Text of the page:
@TheAtlantic: Soylent is healthier than the average North American diet http://theatln.tc/29zmNxC http://twitter.com/TheAtlantic/status/752529247714025472/photo/1
You think they could get some newer pictures.
Something is better than SAD? What a shocker.
Next thing you know someone’s gonna tell us that the sky’s blue.
someone’s gonna tell us that the sky appears blue to human eyes
As if color is anything other than how the human brain perceives it.
As if a red flower is really red in a way that’s meaningfully different from how the sky is blue.
Have you heard of the mantis shrimp?
Yep. It perceives a heck of a lot more colors than humans ever will. No real way to imagine what that’s like (especially because it’s interpreting them with an entirely different brain).
And the fastest punch in the world too, comparable to a .22 gauge shotgun at point blank…
So, according to the Atlantic, Soylent is just a notch above junk food, really?..really!
not really. it has more kinds of cones than we do, but tests of its color perception show that it doesn’t differentiate between as many shades as we do.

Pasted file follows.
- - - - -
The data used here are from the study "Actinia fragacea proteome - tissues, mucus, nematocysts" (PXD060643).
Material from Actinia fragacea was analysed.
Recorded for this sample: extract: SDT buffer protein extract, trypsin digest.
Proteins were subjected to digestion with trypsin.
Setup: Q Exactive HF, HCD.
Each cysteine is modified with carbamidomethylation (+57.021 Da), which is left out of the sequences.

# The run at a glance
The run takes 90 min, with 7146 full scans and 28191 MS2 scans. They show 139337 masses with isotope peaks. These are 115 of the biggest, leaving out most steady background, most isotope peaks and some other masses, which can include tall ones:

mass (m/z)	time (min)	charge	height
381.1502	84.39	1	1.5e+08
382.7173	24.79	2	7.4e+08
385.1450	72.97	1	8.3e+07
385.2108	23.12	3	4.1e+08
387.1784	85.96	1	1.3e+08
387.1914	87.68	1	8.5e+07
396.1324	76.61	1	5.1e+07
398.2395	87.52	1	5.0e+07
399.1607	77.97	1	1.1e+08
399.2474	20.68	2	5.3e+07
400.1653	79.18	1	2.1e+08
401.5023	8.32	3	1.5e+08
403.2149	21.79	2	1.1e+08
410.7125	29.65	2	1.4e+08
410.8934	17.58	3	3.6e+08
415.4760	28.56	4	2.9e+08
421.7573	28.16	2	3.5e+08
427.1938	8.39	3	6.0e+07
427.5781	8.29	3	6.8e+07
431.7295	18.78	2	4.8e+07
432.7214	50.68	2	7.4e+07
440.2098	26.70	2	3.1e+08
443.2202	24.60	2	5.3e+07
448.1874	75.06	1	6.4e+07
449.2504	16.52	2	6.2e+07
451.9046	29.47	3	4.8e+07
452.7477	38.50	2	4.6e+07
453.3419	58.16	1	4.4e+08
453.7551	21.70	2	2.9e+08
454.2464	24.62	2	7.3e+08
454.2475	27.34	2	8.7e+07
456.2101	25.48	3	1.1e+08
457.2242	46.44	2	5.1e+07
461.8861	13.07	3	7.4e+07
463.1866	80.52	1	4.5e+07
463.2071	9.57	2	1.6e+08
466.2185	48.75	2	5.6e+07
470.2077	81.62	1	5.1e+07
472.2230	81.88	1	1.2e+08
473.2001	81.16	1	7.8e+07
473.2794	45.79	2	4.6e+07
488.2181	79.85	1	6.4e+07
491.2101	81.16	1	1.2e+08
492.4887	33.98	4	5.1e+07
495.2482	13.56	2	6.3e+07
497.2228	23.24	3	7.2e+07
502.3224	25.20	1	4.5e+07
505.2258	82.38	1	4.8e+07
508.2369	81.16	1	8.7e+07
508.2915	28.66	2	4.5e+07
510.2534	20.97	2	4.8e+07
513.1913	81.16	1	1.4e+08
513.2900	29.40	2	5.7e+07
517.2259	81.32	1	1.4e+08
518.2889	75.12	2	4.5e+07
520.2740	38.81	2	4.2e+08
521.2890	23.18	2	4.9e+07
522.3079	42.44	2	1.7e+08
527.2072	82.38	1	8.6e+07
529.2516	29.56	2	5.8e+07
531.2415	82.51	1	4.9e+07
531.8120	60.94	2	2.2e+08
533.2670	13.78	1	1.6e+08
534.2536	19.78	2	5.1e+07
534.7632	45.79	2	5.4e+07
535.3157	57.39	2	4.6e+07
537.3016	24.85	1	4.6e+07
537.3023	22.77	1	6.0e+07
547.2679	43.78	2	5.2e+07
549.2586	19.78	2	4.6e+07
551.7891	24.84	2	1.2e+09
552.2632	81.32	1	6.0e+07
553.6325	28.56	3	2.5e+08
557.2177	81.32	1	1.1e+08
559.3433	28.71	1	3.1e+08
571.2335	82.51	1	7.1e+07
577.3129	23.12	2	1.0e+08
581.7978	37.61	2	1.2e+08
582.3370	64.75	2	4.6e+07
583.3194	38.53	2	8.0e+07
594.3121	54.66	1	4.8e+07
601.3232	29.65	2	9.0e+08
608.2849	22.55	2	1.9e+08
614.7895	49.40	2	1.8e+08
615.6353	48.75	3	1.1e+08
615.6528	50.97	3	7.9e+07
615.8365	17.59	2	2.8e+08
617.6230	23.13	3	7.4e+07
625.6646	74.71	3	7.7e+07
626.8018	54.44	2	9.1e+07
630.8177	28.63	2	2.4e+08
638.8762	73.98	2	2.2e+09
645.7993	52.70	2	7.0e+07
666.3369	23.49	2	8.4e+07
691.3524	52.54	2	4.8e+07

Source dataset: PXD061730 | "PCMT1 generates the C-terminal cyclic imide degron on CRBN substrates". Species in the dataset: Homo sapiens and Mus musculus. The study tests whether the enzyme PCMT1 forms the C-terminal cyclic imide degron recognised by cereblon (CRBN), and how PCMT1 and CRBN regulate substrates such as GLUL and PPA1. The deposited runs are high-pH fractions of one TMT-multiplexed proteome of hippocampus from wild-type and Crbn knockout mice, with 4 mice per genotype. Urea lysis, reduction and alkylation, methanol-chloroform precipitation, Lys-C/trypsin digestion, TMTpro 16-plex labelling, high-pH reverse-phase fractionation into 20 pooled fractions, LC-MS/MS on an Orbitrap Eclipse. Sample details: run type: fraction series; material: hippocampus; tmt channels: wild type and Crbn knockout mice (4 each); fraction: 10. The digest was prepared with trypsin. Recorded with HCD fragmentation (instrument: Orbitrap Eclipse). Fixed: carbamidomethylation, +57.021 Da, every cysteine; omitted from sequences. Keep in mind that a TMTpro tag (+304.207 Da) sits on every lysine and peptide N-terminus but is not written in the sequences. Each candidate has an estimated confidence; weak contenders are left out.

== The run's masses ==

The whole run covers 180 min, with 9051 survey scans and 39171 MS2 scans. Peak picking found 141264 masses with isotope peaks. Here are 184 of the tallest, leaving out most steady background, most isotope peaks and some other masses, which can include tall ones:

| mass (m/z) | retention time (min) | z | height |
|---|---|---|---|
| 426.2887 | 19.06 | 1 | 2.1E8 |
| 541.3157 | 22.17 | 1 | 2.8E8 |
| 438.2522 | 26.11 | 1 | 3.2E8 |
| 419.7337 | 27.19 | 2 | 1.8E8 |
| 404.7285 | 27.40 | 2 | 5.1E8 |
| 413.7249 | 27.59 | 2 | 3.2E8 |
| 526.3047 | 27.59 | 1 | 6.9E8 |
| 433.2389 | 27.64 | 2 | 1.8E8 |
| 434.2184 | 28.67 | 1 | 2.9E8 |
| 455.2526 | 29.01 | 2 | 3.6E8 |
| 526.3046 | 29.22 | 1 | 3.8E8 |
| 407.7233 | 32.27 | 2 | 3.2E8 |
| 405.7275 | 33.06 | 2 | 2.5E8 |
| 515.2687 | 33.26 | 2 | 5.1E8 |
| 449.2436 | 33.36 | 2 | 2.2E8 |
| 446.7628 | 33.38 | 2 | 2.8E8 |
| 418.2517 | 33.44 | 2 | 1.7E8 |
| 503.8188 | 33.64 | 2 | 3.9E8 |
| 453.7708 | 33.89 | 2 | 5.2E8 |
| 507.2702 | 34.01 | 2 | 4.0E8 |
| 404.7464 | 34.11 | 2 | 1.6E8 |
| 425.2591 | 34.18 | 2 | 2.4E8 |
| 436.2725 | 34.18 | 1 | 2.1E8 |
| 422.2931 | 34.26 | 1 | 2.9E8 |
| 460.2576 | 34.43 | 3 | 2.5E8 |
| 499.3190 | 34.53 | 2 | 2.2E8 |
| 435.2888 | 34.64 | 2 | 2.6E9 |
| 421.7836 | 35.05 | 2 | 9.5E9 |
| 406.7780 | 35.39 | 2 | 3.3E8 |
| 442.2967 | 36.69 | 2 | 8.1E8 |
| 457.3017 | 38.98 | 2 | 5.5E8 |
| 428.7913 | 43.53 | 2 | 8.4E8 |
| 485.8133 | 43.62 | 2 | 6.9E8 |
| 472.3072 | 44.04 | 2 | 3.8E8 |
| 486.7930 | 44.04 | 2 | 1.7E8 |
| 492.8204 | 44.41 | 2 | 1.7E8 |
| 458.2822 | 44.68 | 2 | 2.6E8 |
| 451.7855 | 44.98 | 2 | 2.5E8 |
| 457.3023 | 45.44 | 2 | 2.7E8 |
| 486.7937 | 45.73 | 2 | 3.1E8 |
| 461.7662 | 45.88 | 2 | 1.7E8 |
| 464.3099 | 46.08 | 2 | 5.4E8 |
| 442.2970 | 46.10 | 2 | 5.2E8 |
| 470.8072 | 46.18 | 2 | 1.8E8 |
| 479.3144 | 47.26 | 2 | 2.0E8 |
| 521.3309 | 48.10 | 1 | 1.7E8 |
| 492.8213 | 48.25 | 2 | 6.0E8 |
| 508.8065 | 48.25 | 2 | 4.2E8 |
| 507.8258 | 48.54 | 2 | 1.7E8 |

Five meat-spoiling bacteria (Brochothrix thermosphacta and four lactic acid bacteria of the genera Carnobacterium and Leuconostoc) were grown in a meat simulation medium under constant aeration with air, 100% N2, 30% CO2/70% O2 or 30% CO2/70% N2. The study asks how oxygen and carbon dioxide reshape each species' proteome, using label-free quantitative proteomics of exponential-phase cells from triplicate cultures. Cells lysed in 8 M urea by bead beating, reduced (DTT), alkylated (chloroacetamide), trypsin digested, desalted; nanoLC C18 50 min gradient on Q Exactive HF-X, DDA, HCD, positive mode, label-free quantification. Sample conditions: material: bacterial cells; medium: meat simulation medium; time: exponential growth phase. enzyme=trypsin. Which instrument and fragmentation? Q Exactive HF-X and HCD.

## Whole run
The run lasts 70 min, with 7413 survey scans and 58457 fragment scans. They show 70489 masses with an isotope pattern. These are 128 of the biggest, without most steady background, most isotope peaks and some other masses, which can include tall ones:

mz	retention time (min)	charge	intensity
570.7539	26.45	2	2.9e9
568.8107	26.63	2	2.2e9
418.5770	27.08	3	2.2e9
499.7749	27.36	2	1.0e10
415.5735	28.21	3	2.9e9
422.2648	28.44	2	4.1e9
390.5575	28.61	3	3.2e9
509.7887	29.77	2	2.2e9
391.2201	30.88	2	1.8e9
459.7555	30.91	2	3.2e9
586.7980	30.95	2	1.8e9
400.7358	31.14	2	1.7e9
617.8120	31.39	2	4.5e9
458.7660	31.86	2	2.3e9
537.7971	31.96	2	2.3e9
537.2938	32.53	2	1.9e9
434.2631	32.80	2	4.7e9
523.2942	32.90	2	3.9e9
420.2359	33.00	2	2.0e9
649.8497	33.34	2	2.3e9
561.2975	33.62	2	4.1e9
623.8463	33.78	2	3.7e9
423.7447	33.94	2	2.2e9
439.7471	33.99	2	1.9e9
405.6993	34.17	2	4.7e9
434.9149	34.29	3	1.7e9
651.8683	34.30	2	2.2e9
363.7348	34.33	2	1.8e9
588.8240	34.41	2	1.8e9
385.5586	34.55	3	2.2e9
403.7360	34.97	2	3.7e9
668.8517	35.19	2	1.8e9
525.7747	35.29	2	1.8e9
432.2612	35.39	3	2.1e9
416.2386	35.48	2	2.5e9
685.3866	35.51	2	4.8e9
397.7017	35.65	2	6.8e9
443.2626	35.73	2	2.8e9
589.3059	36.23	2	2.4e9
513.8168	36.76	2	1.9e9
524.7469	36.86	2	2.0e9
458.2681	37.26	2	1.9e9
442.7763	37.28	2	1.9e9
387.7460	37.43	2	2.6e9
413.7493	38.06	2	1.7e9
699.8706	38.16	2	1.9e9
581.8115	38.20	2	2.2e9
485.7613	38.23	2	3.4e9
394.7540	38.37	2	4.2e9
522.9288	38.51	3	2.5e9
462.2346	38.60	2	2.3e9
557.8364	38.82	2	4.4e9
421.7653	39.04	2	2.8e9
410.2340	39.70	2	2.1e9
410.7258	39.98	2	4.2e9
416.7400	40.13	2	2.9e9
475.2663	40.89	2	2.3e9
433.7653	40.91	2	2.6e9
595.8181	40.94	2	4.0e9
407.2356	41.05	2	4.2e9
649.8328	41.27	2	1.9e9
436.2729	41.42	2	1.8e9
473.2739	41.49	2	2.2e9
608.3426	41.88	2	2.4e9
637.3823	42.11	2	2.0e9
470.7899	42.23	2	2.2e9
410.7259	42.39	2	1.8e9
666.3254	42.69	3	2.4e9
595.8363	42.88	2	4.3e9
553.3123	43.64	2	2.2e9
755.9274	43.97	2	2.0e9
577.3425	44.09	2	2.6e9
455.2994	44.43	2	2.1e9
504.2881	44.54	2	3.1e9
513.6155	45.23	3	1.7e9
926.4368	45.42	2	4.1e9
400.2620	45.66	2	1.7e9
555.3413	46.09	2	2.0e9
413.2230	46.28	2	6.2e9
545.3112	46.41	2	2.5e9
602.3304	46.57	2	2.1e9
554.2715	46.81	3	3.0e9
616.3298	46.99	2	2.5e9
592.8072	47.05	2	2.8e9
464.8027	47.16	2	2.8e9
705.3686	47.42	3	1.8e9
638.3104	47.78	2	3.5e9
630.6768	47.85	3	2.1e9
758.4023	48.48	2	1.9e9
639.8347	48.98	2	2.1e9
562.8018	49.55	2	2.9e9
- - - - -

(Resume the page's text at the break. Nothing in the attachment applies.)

You reminded me of Richard Feynman talking about waves in a swimming pool.
One interesting factoid in the article is that Soylent is A LOT cheaper than regular food. The article states that the typical American spends $600 a month on food, yet Soylent can be had for a bit more than $200 a month. (That $600 number seems awfully high to me, but maybe…)
The liquid version is based on tapioca-derived starch, soy protein, algal oil, and beet sugar.
According to the nutrition facts, 2.0 uses rice starch. I know we don’t have the formula for 2.0 like we do with the powders, so is there another listed ingredient that could be tapioca starch, or is this sentence from the article simply inaccurate? (I don’t have any concerns about tapioca starch; just have a lot of curiosity about how 2.0 is made.)
Yep, people seem to love comparing Soylent to the absolute cheapest food, but compared to the average meal it’s cheap. Even 2.0 is cheap, by that metric. In the US, anyway.
Maybe the maltodextrin? It is derived from tapioca (AFAIK). Apparently maltodextrin isn’t a starch (according to Wikipedia it is derived from starch), but I thought it was. Maybe the author made the same mistake I did?